Praise for The Legacy Human “This book is Hunger Games (without the violence or controversy) meets Divergent.” “This story is so intense I felt I couldn’t get a proper breath.” “Science fiction with philosophical depth!”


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Duality Bridge
The Duality Bridge What does it mean to be human? Elijah Brighton is the face of the Human Resistance Movement. He’s the Olympic-level painter who refused an offer of immortality from the ascenders—the human/machine hybrids who run the world—in solidarity with the legacy humans who will never get a chance to live forever. Too bad it’s all a complicated web of lies. Worse, Eli’s not even entirely human. Few know about the ascenders’ genetic experiments that left him… different. Fewer know about the unearthly fugue state that creates his transcendent art—as well as a bridge that lets him speak to the dead. But the Resistance is the one place he can hide from the ascender who knows everything the fugue can do. Because if Marcus finds him, he’ll either use Eli for his own nefarious purposes… or destroy him once and for all. The Duality Bridge is the second book in the Singularity series and the sequel to The Legacy Human. This thrilling new young adult science fiction series explores the intersection of mind, body, and soul in a post-Singularity world.


Susan  Author Susan Kay Quinn Susan Kaye Quinn is the author of the Singularity Series, the bestselling Mindjack Trilogy, and the Debt Collector serial, as well as other speculative fiction novels and short stories. Her work has appeared in the Synchronic anthology, the Telepath Chronicles, the AI Chronicles, and has been optioned for Virtual Reality by Immersive Entertainment. Former rocket scientist, now she invents mind powers, dabbles in steampunk, and dreams of the Singularity. Mostly she sits around in her PJs in awe that she gets to write full time.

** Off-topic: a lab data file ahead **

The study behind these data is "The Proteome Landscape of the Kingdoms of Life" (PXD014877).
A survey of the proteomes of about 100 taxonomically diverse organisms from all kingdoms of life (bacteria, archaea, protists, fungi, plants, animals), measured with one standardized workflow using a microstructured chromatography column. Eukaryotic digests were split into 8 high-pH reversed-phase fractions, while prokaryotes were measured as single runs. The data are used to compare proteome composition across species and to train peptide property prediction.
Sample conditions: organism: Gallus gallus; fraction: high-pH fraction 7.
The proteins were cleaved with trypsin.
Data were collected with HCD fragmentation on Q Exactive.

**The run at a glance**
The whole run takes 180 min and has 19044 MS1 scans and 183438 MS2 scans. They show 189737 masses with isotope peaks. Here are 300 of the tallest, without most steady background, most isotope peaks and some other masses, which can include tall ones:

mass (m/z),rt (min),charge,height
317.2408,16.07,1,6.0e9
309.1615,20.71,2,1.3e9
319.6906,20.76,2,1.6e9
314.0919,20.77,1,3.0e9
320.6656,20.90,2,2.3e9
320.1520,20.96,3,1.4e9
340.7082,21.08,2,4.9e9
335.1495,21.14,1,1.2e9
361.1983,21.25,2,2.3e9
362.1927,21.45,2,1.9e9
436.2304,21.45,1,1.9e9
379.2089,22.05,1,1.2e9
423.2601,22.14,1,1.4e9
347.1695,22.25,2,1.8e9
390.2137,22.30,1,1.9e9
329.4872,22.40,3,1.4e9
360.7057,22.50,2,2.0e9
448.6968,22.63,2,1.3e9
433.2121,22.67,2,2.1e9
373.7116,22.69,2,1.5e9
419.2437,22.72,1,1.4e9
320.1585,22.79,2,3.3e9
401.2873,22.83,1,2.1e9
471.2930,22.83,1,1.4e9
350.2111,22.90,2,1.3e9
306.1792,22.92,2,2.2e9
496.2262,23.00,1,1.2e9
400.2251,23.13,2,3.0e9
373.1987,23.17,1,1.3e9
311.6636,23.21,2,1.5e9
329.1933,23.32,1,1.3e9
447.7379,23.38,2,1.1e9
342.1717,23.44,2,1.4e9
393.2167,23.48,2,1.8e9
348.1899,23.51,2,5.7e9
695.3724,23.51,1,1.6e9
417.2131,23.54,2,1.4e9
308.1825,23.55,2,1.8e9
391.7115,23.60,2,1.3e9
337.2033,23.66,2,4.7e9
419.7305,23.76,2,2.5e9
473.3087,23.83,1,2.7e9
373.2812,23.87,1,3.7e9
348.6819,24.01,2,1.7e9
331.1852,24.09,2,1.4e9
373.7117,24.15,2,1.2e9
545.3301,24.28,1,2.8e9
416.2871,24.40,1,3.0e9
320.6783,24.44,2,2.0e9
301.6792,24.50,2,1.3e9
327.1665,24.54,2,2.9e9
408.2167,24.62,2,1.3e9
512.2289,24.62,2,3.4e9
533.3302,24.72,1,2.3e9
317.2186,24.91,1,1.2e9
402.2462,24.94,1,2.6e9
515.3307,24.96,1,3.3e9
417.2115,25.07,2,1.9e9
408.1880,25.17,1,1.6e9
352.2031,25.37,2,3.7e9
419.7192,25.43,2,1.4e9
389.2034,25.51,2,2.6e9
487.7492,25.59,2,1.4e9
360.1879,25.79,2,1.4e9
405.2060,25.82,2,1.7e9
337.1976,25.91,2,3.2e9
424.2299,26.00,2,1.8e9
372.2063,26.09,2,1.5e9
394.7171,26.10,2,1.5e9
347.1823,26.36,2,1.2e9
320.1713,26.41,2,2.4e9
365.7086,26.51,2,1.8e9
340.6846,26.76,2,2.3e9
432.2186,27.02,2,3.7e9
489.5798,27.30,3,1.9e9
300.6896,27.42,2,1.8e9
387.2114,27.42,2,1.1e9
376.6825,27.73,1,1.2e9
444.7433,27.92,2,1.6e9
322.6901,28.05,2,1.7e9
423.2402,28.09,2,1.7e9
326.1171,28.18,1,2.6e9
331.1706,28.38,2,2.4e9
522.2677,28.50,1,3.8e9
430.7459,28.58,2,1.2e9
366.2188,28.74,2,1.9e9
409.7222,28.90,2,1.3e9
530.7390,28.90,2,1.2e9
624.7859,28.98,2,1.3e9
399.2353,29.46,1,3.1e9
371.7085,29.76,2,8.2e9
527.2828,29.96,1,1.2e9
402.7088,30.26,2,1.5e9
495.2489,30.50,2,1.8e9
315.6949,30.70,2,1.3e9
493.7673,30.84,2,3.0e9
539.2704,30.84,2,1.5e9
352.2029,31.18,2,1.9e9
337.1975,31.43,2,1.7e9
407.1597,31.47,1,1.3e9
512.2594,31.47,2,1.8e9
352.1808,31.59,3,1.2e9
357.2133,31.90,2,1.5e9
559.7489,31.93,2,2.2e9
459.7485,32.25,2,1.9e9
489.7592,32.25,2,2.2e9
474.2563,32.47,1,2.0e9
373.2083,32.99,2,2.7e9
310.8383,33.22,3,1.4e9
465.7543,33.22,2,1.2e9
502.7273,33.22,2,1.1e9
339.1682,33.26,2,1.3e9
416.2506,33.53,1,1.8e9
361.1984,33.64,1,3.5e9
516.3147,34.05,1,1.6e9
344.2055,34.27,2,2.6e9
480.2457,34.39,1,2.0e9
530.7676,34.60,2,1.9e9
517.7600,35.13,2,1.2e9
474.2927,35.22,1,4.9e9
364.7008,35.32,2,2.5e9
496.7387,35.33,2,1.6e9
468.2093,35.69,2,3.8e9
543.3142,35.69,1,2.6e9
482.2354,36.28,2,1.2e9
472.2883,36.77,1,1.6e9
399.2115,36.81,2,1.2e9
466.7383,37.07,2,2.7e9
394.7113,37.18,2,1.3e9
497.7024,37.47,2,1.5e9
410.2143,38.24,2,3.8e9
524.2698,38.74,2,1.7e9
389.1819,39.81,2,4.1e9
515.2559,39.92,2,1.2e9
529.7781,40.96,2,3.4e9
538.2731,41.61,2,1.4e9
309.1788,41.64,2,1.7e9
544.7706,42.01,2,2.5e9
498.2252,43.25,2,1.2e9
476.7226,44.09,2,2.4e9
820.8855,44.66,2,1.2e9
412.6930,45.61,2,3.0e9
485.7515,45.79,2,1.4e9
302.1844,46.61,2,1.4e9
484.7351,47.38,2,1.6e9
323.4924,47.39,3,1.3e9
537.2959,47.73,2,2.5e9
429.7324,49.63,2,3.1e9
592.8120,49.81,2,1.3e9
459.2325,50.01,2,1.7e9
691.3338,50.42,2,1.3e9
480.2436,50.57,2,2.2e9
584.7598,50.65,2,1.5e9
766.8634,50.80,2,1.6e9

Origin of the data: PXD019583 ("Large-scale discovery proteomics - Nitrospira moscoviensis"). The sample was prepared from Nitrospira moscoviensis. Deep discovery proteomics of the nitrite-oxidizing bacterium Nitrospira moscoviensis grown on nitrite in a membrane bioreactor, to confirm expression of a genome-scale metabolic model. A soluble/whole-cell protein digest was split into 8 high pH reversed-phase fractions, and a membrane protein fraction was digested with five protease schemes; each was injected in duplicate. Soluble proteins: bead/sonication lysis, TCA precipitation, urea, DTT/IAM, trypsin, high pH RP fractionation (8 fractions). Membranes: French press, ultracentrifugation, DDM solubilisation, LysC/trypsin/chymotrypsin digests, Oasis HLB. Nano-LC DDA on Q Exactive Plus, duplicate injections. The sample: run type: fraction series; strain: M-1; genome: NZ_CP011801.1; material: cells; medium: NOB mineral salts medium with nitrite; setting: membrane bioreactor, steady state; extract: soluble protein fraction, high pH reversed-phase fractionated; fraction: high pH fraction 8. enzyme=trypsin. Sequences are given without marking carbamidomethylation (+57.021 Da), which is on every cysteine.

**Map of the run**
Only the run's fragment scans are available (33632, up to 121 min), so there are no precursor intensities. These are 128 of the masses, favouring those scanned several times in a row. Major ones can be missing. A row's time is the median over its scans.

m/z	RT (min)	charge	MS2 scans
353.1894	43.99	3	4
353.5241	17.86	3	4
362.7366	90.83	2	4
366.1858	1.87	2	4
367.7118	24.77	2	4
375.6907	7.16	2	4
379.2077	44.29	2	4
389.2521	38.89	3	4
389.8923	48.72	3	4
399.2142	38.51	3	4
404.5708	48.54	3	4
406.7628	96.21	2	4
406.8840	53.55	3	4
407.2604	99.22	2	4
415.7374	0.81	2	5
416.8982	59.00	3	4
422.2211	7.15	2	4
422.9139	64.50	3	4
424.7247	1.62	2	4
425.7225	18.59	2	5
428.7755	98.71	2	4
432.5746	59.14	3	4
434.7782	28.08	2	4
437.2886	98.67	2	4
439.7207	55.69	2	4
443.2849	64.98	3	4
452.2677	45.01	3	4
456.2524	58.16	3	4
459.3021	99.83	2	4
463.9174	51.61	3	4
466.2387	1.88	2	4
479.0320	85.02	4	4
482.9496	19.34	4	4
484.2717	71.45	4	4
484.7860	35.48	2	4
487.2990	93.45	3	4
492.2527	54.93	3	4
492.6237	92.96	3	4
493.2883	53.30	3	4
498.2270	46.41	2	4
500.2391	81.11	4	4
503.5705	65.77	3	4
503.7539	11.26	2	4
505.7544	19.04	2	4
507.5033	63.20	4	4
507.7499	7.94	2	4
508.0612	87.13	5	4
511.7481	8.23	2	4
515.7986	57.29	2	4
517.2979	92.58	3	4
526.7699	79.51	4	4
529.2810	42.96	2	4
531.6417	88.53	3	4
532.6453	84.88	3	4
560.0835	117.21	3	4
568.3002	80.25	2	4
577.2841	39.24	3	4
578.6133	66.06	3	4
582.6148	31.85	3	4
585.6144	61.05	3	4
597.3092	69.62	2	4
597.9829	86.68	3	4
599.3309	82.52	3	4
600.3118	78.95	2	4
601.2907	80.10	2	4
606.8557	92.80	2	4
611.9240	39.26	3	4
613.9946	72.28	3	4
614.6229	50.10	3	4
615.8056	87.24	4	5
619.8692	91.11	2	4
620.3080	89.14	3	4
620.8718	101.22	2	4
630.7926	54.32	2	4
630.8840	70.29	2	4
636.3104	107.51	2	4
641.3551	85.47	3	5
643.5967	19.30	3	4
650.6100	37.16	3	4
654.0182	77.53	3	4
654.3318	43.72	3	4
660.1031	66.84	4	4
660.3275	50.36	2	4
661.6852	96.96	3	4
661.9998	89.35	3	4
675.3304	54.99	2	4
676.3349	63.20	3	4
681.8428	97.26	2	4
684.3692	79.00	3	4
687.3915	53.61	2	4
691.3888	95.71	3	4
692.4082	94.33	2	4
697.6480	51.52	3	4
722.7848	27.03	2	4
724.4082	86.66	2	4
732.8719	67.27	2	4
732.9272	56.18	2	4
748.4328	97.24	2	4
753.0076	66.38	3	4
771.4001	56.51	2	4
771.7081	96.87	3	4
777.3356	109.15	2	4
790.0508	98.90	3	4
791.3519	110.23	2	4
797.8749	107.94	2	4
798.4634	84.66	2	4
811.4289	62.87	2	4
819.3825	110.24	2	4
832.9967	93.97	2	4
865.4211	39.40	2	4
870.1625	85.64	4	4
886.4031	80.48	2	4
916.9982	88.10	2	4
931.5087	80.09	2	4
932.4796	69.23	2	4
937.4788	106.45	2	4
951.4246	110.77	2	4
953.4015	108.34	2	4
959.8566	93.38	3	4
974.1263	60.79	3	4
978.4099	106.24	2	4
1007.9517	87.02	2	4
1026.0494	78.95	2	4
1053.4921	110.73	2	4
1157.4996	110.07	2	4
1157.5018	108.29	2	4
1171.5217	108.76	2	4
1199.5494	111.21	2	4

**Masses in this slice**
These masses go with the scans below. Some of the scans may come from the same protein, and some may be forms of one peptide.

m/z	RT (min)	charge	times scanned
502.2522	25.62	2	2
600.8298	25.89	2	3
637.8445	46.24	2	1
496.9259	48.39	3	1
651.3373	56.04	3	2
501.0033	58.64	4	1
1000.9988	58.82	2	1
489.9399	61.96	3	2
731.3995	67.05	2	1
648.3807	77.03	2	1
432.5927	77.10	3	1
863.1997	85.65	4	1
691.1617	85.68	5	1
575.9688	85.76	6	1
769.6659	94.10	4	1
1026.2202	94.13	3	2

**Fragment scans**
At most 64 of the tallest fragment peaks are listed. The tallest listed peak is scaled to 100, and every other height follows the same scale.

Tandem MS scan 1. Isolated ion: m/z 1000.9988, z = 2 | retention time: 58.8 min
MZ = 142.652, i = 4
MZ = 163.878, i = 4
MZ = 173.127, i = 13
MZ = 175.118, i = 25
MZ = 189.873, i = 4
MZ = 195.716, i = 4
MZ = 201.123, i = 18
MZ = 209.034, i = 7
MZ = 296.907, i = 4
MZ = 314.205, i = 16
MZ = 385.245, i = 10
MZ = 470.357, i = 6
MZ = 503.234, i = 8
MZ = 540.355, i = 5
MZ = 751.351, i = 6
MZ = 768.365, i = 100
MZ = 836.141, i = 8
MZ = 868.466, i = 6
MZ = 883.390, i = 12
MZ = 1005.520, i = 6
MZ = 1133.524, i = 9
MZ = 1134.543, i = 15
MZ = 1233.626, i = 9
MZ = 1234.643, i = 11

legacy human



$25 Blog Tour giveaway    $25 Blog Tour Giveaway $25 Amazon eGift Card or Paypal Cash Ends 9/6/15 Open only to those who can legally enter, receive and use an Amazon.com eGift Card or Paypal Cash. Winning Entry will be verified prior to prize being awarded. No purchase necessary. You must be 18 or older to enter or have your parent enter for you. The winner will be chosen by rafflecopter and announced here as well as emailed and will have 48 hours to respond or a new winner will be chosen. This giveaway is in no way associated with Facebook, Twitter, Rafflecopter or any other entity unless otherwise specified. The number of eligible entries received determines the odds of winning.